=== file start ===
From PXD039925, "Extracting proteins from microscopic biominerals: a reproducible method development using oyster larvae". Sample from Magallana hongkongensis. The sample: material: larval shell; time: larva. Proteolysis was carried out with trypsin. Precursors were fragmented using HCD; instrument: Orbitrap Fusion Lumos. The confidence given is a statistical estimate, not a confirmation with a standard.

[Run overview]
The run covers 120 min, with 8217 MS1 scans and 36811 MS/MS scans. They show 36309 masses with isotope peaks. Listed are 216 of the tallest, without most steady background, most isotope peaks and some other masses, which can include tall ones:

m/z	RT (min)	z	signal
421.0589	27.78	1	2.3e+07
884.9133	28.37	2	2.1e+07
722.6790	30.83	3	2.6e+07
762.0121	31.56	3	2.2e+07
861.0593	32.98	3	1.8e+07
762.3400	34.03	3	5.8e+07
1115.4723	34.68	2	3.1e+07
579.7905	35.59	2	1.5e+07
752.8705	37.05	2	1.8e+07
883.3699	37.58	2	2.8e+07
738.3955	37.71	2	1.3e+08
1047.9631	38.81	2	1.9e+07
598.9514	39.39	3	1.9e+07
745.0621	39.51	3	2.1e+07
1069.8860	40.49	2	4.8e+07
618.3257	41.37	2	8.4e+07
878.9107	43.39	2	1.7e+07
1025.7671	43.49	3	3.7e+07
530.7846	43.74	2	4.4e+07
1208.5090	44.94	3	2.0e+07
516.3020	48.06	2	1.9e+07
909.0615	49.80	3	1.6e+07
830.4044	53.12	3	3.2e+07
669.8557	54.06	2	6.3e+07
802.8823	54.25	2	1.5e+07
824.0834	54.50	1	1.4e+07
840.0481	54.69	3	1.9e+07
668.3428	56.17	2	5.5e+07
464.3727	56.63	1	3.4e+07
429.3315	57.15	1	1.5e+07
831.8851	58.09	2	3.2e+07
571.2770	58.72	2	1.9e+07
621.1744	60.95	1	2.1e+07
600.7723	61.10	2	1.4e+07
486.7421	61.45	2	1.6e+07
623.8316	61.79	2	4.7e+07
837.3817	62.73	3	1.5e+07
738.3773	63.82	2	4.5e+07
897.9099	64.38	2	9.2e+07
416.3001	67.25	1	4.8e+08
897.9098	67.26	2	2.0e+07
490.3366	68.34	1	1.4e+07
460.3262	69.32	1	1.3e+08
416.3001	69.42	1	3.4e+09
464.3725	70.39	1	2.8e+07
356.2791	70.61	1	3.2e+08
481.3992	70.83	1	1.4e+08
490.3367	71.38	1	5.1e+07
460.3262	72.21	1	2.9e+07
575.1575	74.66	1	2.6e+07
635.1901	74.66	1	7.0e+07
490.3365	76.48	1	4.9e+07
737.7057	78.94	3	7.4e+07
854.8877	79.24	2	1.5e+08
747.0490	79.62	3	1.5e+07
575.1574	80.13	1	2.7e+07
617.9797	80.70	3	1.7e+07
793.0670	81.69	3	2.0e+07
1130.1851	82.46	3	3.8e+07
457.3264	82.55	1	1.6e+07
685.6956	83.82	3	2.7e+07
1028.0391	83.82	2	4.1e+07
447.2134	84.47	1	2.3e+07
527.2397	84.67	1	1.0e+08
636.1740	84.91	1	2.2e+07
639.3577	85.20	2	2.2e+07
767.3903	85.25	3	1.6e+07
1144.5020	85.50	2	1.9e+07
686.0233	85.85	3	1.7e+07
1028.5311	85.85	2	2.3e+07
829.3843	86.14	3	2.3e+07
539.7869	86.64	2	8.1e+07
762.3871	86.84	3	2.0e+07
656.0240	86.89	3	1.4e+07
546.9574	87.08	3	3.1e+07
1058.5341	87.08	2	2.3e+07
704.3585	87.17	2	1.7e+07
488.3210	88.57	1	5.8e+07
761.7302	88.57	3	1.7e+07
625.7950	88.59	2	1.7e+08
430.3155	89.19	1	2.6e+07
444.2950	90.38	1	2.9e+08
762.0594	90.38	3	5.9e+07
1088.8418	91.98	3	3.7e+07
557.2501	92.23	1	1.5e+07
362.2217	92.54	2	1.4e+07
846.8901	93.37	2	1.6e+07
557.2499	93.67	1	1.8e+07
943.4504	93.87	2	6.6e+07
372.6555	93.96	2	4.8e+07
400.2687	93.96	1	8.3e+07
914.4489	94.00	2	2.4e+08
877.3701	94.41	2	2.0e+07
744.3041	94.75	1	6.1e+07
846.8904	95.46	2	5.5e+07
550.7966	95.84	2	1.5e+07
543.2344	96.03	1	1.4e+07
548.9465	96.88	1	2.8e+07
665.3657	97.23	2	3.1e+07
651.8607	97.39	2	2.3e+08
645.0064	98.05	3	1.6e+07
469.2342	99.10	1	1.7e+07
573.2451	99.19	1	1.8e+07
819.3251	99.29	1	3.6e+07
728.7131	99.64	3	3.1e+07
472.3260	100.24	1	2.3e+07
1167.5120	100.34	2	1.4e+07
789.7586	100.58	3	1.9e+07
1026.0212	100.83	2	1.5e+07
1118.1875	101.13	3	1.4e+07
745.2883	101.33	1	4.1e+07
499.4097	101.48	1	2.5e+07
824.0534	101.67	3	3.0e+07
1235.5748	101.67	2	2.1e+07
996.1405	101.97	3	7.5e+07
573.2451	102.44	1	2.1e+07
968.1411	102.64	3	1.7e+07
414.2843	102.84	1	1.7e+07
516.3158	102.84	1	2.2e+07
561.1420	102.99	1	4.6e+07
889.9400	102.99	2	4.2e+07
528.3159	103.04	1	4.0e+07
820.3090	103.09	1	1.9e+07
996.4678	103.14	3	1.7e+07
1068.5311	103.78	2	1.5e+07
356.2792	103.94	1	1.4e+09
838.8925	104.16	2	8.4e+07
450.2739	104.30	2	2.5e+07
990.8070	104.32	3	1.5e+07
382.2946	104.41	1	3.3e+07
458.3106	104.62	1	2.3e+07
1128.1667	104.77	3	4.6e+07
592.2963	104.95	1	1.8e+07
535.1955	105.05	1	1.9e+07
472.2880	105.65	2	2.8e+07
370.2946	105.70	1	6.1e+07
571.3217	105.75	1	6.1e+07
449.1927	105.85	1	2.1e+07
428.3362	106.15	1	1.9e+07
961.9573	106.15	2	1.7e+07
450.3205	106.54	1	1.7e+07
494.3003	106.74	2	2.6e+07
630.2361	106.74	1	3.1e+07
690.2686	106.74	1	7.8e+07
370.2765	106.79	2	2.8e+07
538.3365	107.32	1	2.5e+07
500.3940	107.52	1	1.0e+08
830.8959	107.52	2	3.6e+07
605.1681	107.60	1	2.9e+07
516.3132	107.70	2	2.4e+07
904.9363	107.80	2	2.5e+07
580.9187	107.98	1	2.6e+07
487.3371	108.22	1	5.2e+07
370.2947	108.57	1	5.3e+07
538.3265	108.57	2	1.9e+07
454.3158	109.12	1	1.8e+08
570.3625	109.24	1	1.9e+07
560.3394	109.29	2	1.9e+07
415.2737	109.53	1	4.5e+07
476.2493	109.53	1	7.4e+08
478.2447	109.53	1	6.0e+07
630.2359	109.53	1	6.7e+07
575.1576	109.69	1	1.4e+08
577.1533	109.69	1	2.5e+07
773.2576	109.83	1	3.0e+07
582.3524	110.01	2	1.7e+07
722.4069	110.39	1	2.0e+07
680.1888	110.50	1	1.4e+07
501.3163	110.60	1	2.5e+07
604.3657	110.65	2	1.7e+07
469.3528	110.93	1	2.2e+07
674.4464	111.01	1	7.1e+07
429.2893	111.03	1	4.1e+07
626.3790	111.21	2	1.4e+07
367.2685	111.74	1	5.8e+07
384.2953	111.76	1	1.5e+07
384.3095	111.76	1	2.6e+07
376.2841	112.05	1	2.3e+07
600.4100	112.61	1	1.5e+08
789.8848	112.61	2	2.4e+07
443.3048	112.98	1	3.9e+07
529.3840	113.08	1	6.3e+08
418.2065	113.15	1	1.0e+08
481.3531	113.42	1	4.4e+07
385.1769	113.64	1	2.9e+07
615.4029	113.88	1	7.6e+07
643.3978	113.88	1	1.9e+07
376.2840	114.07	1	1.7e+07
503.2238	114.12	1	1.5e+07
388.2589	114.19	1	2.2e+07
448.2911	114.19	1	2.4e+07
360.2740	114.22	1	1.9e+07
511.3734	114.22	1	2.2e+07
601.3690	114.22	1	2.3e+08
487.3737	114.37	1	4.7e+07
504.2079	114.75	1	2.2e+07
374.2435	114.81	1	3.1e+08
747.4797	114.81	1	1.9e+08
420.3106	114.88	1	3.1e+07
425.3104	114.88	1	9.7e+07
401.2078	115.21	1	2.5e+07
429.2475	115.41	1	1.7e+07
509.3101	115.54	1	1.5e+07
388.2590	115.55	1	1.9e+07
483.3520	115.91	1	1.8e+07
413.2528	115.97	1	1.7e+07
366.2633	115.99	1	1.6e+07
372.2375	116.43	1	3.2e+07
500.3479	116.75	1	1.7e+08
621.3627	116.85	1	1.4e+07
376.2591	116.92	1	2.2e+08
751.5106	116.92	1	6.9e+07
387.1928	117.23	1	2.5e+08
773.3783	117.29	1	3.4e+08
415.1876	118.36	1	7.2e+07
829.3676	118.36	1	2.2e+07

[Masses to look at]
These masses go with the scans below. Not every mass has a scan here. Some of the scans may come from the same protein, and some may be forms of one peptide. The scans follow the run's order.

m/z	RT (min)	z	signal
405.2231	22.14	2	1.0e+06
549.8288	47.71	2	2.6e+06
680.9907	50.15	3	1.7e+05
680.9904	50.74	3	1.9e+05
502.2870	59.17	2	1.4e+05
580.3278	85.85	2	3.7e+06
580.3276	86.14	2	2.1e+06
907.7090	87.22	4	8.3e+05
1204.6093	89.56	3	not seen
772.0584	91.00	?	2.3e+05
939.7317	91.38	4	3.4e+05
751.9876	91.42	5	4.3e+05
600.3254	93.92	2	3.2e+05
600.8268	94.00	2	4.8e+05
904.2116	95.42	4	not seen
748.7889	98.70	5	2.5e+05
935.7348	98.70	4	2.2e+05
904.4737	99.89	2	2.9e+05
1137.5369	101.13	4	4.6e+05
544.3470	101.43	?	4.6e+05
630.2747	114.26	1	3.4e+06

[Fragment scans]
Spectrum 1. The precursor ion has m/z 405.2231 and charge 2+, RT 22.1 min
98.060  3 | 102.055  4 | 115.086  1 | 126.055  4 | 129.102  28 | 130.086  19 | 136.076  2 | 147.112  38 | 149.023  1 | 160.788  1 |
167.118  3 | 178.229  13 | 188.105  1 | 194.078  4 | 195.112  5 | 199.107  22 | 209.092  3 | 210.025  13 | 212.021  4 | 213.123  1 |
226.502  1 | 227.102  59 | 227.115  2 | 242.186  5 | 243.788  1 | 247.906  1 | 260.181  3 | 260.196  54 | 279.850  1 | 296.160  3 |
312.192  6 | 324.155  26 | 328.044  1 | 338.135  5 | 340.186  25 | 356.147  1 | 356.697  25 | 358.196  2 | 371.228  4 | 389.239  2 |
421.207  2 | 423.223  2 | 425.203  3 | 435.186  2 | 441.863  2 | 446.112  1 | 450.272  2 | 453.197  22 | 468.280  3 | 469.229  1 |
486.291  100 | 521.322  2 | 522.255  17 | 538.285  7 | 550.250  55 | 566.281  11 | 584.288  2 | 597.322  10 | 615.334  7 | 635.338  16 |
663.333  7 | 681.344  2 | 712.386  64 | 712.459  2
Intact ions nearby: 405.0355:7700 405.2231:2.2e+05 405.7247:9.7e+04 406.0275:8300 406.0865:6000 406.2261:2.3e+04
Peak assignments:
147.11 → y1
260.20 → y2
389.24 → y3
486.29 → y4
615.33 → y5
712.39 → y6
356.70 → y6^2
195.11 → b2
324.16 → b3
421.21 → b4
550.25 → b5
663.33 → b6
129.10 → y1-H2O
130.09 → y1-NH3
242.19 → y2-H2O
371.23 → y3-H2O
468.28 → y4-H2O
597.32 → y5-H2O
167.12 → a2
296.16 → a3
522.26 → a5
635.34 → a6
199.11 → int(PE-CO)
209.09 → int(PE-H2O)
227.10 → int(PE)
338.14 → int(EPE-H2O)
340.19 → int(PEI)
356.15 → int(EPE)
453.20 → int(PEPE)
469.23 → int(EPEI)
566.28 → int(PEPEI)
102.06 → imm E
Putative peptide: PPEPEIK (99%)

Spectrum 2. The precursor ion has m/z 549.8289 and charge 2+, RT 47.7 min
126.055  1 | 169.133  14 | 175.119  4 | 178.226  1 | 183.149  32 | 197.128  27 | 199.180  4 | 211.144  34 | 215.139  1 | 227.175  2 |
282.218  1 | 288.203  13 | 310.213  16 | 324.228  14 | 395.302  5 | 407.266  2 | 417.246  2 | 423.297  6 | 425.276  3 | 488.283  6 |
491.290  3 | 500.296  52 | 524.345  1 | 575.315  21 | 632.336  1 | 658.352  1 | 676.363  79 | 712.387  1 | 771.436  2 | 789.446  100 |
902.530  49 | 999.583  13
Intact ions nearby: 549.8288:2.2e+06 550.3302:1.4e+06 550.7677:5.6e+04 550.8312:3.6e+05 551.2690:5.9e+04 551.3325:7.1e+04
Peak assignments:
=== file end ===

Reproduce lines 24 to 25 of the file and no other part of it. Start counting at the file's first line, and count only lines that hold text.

1208.5090	44.94	3	2.0e+07
516.3020	48.06	2	1.9e+07